Raging Inflation Is Still Robbing Americans – and the Price Tag Will Shock You

Despite recent official reports of inflation easing, a great deal of damage has already been done to the average American family’s budget. Thanks to a new report, now we know exactly how much poorer we are today than two years ago…

Raging Inflation Is Still Robbing Americans – and the Price Tag Will Shock You
Image by Simone Hogan

From Peter Reagan at Birch Gold Group

It’s official: Inflation is easing up from the historic pace it reached back in June 2022.

The latest report from December 2022 has it running at “only” 6.5%. But even that is still running hotter than any month since the early 1990s.

You can see the last five years of inflation reflected on the line graph below. Note that I’ve added a green line indicating the Federal Reserve’s 2% target, just to highlight exactly how far away it is:

U.S. inflation rate over the last 25 years

Modified, original chart via Trading Economics

Naturally, this “inflation is under control” story is what the Biden administration is currently running with (as any POTUS would, from either side of the aisle). Specifically, on December 13th, the President announced:

We learned last month that the inflation rate came down, down more than experts expected. In a world where inflation is rising in double digits in many major economies around the world, inflation is coming down in America.

Unfortunately, that narrative isn’t telling us anything remotely close to the full story.

A more complete picture starts with examining the specific categories of goods and services that are seeing the highest price increases. A handful were summarized in a recent analysis provided by a Heritage Foundation analysis, and it doesn’t look good:

New data released Thursday showed prices have risen 13.7% since President Biden took office, as measured by the consumer price index (CPI).

Note the analysis is measuring price increases over all 24 months of the Biden administration. That does make sense – because, even when inflation is transitory, its damage is permanent.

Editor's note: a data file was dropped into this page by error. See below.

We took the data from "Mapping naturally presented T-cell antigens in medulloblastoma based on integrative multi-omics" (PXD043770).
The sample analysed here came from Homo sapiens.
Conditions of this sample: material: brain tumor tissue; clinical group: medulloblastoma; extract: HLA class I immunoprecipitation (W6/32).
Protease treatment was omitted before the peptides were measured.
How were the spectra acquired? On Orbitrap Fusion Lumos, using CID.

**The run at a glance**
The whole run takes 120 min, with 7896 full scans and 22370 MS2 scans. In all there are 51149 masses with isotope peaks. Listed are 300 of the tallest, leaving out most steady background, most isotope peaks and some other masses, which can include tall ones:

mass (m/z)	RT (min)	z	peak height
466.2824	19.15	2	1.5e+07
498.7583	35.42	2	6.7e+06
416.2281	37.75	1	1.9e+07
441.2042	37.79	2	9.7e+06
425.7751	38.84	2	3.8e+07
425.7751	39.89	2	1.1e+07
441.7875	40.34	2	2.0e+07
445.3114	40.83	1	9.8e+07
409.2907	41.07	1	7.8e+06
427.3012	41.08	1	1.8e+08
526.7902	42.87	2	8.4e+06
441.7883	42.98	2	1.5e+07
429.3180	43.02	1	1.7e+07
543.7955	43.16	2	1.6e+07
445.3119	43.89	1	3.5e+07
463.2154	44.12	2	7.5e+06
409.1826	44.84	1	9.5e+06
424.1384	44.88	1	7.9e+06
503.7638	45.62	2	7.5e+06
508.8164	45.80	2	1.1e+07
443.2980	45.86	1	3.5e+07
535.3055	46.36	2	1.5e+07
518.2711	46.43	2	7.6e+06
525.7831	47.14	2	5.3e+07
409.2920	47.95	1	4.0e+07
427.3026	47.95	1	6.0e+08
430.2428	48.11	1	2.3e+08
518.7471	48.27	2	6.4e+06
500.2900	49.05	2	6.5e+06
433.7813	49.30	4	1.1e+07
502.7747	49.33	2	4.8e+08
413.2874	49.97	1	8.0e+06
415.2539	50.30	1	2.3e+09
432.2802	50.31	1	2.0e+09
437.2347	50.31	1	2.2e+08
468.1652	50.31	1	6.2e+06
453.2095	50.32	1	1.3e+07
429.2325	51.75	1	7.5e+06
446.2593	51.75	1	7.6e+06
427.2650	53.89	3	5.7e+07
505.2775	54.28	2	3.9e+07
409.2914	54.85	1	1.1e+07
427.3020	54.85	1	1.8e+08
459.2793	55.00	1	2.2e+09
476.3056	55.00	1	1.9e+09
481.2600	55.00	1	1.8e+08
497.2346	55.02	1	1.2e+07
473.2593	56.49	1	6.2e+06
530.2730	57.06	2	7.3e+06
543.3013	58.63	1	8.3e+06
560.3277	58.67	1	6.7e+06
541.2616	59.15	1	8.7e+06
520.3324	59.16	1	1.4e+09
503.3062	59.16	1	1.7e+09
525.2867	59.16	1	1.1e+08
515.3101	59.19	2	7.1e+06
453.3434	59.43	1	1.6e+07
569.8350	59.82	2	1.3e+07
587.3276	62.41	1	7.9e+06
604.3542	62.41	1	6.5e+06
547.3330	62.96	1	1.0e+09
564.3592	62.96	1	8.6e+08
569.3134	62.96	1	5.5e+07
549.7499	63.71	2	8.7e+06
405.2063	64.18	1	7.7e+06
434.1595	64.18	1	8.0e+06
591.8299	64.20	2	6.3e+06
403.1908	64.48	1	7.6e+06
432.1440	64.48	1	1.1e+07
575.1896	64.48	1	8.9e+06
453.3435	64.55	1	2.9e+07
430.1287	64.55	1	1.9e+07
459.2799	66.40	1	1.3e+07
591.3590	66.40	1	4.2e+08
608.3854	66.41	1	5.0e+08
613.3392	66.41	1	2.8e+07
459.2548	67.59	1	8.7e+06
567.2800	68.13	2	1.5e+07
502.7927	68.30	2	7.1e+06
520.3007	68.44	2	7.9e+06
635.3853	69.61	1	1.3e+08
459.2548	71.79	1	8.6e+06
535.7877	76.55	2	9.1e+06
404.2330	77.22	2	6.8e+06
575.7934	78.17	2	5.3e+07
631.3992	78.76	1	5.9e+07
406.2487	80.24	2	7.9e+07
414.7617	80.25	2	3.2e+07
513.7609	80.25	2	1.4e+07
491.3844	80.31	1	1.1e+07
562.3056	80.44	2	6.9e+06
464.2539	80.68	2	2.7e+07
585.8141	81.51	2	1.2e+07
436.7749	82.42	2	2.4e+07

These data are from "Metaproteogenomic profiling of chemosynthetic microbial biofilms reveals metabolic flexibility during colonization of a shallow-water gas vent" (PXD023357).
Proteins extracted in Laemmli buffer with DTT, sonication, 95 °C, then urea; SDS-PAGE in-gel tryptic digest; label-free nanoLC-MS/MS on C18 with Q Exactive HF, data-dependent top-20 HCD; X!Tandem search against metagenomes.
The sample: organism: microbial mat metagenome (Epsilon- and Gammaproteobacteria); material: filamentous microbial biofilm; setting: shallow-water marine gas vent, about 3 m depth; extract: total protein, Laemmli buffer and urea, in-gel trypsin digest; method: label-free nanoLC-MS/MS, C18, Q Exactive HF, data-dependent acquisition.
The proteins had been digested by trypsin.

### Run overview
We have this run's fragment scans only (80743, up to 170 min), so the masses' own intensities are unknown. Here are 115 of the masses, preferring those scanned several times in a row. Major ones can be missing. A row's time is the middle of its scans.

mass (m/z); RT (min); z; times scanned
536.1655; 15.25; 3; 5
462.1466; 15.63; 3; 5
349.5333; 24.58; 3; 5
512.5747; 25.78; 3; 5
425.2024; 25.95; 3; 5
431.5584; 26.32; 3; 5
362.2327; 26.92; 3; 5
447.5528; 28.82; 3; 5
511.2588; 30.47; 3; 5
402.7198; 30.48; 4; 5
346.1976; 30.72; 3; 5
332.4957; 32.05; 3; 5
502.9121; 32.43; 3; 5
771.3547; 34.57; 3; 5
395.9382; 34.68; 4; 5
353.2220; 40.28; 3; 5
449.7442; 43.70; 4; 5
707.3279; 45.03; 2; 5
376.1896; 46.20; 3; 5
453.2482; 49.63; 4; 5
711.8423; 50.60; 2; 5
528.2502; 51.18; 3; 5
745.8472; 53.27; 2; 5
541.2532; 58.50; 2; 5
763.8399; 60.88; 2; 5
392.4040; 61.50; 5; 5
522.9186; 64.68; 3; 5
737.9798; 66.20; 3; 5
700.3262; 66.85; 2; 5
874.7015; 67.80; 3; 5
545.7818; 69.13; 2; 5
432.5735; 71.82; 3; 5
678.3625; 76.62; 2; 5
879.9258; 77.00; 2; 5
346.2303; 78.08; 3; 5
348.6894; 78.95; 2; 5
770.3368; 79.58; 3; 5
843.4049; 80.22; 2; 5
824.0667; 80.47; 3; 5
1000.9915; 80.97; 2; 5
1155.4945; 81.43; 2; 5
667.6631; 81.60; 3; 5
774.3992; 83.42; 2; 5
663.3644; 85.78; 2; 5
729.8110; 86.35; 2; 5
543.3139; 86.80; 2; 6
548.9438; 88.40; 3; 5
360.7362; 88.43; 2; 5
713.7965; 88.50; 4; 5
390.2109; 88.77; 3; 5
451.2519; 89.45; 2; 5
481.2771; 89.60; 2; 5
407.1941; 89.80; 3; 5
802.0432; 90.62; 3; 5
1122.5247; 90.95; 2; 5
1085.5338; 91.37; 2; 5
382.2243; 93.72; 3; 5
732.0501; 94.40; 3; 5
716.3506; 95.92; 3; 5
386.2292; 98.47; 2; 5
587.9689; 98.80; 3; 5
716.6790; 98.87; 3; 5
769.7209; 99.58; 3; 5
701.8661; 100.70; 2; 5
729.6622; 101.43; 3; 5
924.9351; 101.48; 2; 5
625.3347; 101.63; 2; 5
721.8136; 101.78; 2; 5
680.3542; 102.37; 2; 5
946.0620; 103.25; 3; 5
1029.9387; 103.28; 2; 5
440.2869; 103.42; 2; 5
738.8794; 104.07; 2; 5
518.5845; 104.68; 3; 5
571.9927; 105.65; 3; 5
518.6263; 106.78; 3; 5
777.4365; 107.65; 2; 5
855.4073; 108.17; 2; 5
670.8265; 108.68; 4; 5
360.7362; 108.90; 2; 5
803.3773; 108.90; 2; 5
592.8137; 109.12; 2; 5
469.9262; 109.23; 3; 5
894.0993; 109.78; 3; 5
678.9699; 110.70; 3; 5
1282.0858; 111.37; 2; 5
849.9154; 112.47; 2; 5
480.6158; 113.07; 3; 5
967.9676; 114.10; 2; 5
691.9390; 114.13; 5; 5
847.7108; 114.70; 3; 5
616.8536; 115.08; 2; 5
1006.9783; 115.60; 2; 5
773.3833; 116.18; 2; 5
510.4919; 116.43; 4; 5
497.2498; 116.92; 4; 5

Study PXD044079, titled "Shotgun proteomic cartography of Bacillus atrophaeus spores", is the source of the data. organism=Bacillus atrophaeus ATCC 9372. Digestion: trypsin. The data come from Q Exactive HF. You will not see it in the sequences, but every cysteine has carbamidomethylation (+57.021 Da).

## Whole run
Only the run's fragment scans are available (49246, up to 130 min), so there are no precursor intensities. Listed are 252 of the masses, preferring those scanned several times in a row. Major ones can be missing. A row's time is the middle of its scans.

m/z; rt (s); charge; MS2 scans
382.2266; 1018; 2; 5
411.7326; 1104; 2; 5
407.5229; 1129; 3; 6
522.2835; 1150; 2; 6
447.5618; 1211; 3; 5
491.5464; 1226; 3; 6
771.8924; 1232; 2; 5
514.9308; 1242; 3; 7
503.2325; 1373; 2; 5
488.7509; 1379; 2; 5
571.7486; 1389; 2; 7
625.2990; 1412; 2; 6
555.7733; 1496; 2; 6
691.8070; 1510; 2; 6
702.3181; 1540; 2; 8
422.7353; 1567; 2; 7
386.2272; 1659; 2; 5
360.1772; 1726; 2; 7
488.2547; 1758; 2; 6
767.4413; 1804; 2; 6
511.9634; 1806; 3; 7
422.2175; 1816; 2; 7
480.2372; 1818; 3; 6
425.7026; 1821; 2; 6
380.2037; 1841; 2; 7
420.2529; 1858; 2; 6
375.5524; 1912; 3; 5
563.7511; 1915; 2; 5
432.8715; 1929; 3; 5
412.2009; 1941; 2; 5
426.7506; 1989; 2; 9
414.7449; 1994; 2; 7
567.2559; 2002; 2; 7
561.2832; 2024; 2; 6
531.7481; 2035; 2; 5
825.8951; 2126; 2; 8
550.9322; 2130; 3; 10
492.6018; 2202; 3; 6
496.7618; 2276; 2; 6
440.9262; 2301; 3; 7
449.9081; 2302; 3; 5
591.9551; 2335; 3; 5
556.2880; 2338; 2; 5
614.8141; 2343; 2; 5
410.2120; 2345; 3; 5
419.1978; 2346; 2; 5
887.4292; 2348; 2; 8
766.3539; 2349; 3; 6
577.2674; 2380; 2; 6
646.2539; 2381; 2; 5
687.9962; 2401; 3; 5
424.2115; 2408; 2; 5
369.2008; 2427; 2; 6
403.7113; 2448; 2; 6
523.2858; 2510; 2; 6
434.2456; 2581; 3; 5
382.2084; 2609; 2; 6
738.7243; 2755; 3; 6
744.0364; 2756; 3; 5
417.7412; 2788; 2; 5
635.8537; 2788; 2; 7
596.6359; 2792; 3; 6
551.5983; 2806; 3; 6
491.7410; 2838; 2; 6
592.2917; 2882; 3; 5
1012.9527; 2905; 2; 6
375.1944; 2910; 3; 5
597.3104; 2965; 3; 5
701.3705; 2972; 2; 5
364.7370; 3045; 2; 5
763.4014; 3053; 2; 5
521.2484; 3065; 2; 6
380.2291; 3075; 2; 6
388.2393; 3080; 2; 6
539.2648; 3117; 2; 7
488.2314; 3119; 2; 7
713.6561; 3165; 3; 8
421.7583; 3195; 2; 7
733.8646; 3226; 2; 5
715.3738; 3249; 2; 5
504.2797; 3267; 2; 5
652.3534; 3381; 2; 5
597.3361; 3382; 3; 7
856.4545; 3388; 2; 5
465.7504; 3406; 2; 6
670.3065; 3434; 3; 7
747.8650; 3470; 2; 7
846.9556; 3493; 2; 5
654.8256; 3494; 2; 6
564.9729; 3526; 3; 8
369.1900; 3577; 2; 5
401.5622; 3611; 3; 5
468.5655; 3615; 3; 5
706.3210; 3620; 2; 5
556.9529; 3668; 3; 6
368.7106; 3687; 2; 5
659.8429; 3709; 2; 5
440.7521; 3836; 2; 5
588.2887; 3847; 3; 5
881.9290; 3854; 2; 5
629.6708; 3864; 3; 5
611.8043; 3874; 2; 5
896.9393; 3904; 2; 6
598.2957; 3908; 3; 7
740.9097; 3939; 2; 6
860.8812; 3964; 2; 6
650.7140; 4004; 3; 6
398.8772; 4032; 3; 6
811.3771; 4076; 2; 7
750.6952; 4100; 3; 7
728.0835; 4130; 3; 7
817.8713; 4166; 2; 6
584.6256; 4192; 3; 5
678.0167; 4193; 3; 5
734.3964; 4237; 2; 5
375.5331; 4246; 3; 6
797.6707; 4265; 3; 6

The Heritage Foundation report continues:

The overall price level declined 0.1% last month but increased 6.5% in 2022, a year which saw four-decade-high inflation. Even as the increase in the CPI slows, many consumer staples remain highly elevated compared to the start of the Biden administration: eggs are up 189.9%, ground beef 21.1%, gasoline 44.3%, electricity 21.3%, transportation services 19.5%, and housing 11.8%.

Again, it’s notable these price increases are measured over 24 months. (Most CPI reports are limited to just one year – which, to be honest, disguises the damage.)

Imagine going to the grocery store and thinking a dozen eggs would cost $3, only to find out they are priced at a staggering eight dollars a dozen when you get there!

Unfortunately, this isn’t a thought experiment. This is reality.

High inflation robs retired Americans of their fixed income, namely their Social Security benefitseven when their payments are adjusted for inflation.

These cost of living adjustments (COLAs) simply can’t keep up…

Social Security COLA falls short (again)

How has the economic slowdown affected retirees? One way has to do with inflation and how it punishes those people and families struggling to make ends meet on a fixed income.

Normally, the Social Security Administration attempts to account for inflation by providing an annual cost of living adjustment (COLA).

Unfortunately, even during periods of “normal” inflation, the COLA lags behind. It doesn’t help that the mainstream media portrays it as a “raise.” (It isn’t.) On top of that, these aren’t “normal” economic times.

As expected, the COLA evaporated from the start of the pandemic through 2022, and has cost retirees big time: